A cab driver becomes involved in a chase for a misplaced atomic bomb.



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Cast overview, first billed only:
Michael Huddleston ...
Kable Smith
Pat McCormick ...
The Dispatcher
Michael Santo ...
P. R. Ransom
Ben Tone ...
The Colonel
Lori Larsen ...
John Tristad ...
Susan Ludlow ...
Richard L. Hawkins ...
Max (as Richard Hawkins)
Jane Bray ...
Female Lieutenant
Donald Matt ...
Male Lieutenant
Cheri Sorenson ...
Assistant Dispatcher
Don Hibbard ...
Uncle Ken
Elizabeth Kaye ...
Jeanne Barker ...
Barbershop Wife
Mara Scott-Wood ...
Barbershop Wife / Voice of "MARY" (as Mara Scott Wood)


A cab driver becomes involved in a chase for a misplaced atomic bomb.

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The Ultimate Nuclear Fairy Tale!








Release Date:

June 1985 (USA)  »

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Did You Know?


With the exception of narrating the film, the character of Kable Smith never says a single word throughout the film. See more »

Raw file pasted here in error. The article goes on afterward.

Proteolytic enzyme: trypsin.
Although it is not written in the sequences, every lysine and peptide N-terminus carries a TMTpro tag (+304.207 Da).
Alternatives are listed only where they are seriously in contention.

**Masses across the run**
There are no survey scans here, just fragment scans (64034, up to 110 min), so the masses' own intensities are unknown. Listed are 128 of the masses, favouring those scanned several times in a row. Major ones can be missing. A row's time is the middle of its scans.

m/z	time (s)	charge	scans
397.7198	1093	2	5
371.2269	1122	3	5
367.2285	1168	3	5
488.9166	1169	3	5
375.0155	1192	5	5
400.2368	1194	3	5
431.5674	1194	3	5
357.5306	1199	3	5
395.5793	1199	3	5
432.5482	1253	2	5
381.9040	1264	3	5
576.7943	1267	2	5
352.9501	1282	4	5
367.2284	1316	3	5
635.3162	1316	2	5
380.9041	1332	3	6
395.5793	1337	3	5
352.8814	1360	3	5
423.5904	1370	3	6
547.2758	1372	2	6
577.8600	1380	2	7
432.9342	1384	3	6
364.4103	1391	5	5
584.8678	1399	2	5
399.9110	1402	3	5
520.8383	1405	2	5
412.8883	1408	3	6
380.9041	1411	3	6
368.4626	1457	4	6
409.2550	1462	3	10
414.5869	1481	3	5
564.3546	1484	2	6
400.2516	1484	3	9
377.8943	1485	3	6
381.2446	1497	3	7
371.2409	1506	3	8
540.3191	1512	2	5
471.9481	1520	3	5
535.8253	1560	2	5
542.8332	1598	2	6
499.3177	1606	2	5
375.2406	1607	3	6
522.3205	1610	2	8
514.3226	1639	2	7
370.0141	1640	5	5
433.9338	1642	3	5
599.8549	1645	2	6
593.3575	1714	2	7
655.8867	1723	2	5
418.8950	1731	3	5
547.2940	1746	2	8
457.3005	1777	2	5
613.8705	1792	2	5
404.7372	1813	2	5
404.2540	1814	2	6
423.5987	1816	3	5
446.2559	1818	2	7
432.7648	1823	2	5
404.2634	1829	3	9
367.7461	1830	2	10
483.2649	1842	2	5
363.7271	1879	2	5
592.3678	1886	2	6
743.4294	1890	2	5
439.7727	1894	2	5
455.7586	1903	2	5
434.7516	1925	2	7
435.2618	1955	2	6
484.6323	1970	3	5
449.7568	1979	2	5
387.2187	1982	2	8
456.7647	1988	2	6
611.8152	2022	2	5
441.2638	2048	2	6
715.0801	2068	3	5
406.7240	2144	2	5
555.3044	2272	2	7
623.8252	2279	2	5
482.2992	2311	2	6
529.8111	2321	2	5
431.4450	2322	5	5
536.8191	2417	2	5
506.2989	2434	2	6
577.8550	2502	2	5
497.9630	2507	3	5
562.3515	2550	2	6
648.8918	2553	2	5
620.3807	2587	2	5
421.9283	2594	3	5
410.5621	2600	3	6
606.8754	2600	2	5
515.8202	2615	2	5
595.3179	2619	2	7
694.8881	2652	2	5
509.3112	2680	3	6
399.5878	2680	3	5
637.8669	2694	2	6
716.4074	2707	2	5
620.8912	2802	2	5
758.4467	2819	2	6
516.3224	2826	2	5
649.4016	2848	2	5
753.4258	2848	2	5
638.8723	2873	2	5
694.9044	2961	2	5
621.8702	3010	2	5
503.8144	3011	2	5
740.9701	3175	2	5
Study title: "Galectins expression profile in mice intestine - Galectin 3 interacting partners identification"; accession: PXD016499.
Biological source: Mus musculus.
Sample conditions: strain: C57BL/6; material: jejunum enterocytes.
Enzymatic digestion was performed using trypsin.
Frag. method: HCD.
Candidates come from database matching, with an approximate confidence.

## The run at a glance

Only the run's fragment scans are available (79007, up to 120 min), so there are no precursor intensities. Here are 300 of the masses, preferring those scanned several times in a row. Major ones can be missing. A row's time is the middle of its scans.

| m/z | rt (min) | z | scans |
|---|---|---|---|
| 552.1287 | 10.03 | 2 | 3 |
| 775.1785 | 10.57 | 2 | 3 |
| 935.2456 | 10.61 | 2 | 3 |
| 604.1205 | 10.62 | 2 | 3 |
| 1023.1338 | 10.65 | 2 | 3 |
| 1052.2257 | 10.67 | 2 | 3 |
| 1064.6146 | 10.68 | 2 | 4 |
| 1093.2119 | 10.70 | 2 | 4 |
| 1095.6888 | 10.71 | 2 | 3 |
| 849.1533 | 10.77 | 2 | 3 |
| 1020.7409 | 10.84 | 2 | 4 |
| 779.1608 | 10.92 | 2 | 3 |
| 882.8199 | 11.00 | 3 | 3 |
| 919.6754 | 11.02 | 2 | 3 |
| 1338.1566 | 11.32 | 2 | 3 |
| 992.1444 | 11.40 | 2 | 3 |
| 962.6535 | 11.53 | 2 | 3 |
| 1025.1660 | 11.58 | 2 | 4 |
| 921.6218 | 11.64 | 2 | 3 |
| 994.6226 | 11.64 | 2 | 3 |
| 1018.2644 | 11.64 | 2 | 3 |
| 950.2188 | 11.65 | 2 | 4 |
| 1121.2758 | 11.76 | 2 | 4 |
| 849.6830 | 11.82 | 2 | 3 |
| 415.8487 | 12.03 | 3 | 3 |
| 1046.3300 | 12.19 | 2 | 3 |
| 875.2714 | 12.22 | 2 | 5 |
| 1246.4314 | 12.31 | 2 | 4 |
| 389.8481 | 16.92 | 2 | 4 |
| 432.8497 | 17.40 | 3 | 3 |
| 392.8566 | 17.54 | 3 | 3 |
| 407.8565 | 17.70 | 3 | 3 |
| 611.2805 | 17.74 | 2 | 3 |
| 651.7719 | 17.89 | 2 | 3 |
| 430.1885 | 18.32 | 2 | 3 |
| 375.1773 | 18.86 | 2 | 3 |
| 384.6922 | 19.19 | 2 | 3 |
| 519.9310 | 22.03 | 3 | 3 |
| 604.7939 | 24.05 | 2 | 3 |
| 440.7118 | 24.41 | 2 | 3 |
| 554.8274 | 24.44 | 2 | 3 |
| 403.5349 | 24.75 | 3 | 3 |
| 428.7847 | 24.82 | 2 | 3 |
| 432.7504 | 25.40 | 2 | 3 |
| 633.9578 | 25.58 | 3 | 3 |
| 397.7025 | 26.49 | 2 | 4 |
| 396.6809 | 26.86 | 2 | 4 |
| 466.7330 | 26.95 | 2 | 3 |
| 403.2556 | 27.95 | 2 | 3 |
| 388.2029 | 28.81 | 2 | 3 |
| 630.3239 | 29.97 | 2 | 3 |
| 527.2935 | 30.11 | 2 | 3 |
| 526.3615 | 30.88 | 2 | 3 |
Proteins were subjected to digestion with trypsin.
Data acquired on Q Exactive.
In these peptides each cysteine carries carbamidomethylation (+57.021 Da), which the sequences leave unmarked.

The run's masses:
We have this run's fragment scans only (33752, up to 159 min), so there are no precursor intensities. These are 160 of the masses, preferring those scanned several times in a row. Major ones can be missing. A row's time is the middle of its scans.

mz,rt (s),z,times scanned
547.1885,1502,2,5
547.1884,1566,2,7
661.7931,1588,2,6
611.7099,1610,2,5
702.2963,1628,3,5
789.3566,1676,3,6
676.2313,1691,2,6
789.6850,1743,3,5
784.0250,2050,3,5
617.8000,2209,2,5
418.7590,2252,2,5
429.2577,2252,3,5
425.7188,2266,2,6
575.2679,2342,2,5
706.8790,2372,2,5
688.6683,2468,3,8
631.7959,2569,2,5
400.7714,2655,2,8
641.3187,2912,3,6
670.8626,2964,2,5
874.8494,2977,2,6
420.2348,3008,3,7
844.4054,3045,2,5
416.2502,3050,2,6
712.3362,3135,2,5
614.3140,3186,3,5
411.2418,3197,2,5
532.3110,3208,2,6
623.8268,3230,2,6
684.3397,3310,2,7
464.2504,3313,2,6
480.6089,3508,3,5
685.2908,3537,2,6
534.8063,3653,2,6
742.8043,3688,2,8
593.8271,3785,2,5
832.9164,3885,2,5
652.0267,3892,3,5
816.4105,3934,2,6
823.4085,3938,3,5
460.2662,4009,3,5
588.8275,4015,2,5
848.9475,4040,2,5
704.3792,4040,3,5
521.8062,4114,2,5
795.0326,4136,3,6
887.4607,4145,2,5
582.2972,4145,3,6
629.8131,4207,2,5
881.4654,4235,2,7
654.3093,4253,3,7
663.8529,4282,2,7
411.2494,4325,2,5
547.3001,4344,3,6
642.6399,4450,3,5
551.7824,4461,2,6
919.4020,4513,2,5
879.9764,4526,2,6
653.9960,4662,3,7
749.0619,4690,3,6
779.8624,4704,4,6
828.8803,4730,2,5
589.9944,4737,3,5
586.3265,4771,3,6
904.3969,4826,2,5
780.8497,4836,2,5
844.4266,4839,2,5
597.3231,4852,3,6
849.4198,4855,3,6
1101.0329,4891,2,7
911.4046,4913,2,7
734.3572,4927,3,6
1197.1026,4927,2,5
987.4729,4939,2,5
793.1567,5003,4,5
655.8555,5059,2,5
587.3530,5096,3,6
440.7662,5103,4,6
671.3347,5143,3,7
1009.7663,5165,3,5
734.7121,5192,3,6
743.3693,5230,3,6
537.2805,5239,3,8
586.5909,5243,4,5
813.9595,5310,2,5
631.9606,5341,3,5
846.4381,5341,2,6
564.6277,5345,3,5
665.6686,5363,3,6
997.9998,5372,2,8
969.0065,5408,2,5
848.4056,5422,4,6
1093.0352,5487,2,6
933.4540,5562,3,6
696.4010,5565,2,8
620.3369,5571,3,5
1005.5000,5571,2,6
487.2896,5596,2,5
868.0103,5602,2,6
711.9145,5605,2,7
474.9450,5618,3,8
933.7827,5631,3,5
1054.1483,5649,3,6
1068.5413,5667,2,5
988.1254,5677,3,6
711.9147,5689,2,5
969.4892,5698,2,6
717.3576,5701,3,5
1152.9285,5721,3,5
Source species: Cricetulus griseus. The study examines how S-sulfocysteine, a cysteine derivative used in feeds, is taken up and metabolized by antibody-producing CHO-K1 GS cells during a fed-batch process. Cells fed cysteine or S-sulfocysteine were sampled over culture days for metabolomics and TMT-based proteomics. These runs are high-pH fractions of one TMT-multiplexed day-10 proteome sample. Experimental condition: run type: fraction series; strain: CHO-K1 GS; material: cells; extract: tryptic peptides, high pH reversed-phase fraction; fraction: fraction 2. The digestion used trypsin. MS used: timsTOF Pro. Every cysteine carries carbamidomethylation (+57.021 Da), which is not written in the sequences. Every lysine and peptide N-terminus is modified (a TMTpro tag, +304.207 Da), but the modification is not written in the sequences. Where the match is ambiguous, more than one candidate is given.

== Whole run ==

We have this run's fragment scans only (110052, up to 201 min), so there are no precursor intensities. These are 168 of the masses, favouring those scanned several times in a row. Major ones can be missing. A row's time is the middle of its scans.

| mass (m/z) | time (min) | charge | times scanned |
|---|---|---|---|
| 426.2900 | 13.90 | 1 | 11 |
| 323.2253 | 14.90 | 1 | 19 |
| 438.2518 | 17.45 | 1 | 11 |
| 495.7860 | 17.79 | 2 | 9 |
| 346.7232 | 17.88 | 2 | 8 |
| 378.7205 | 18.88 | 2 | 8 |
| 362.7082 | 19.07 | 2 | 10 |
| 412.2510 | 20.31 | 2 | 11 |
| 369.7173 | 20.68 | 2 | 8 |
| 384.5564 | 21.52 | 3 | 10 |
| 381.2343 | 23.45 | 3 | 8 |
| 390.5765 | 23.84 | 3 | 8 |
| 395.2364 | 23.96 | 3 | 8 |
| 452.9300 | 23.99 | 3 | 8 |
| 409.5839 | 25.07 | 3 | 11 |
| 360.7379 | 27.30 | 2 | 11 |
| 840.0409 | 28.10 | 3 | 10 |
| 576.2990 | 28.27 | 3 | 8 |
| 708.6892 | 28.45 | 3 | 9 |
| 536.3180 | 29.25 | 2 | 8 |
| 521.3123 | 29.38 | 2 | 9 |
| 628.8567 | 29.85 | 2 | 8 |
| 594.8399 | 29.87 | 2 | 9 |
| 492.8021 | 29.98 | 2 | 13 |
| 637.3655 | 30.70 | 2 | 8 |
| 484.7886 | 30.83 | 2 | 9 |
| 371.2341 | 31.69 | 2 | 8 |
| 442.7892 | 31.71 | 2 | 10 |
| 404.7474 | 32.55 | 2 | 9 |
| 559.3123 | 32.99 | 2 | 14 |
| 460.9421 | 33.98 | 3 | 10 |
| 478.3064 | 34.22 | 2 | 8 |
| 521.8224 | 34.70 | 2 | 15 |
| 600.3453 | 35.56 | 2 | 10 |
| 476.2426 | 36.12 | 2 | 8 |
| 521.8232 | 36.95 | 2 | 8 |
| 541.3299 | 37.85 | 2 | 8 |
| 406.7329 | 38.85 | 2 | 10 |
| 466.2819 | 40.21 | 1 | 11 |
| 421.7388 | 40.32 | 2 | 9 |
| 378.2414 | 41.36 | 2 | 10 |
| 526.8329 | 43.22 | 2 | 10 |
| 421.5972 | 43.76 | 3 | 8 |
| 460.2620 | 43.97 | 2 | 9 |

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User Reviews

22 October 2003 | by (Mountain Mesa, California) – See all my reviews

Of the three cardinal components that concoct the lifeblood of most humour: incongruity, irony, and the surreal, only irony is largely missing from this very silly yet funny work, filmed in and about Seattle, that has a misplaced atomic bomb as its primary issue, along with a collection of quaint individuals who are trying to deal with a plausible disaster of widespread extinction of life. Following a clever animated opening for the credits, the vintage bomb, M.A.R.Y. (Military Armament Round, Yellow), introduces herself by voiceover as hungering for travel, and soon her passage into a military arsenal is aborted, as she is delivered in error to a family operated war surplus store (owned by liberal environmentalists!) in Seattle, whereupon representatives of the Federal government and military attempt to retrieve her. An elaborate plot is in place here, and if one desires a linear narrative, there will be disappointment insofar as outrageous situations tumble forth, one upon the other; however, director, cast and crew all tidily contribute to the satisfactory completion of a low-budget little known title which has become quite difficult to locate. Director/writer/producer Bruce Wilson is not afraid to take that time necessary for full development of scenes fundamental to this production's success as a comedy, for there is value in the details, those instances that are advanced with paced dialogue with a result that no matter how goofy events may be, there is no effect of vacuous slapstick.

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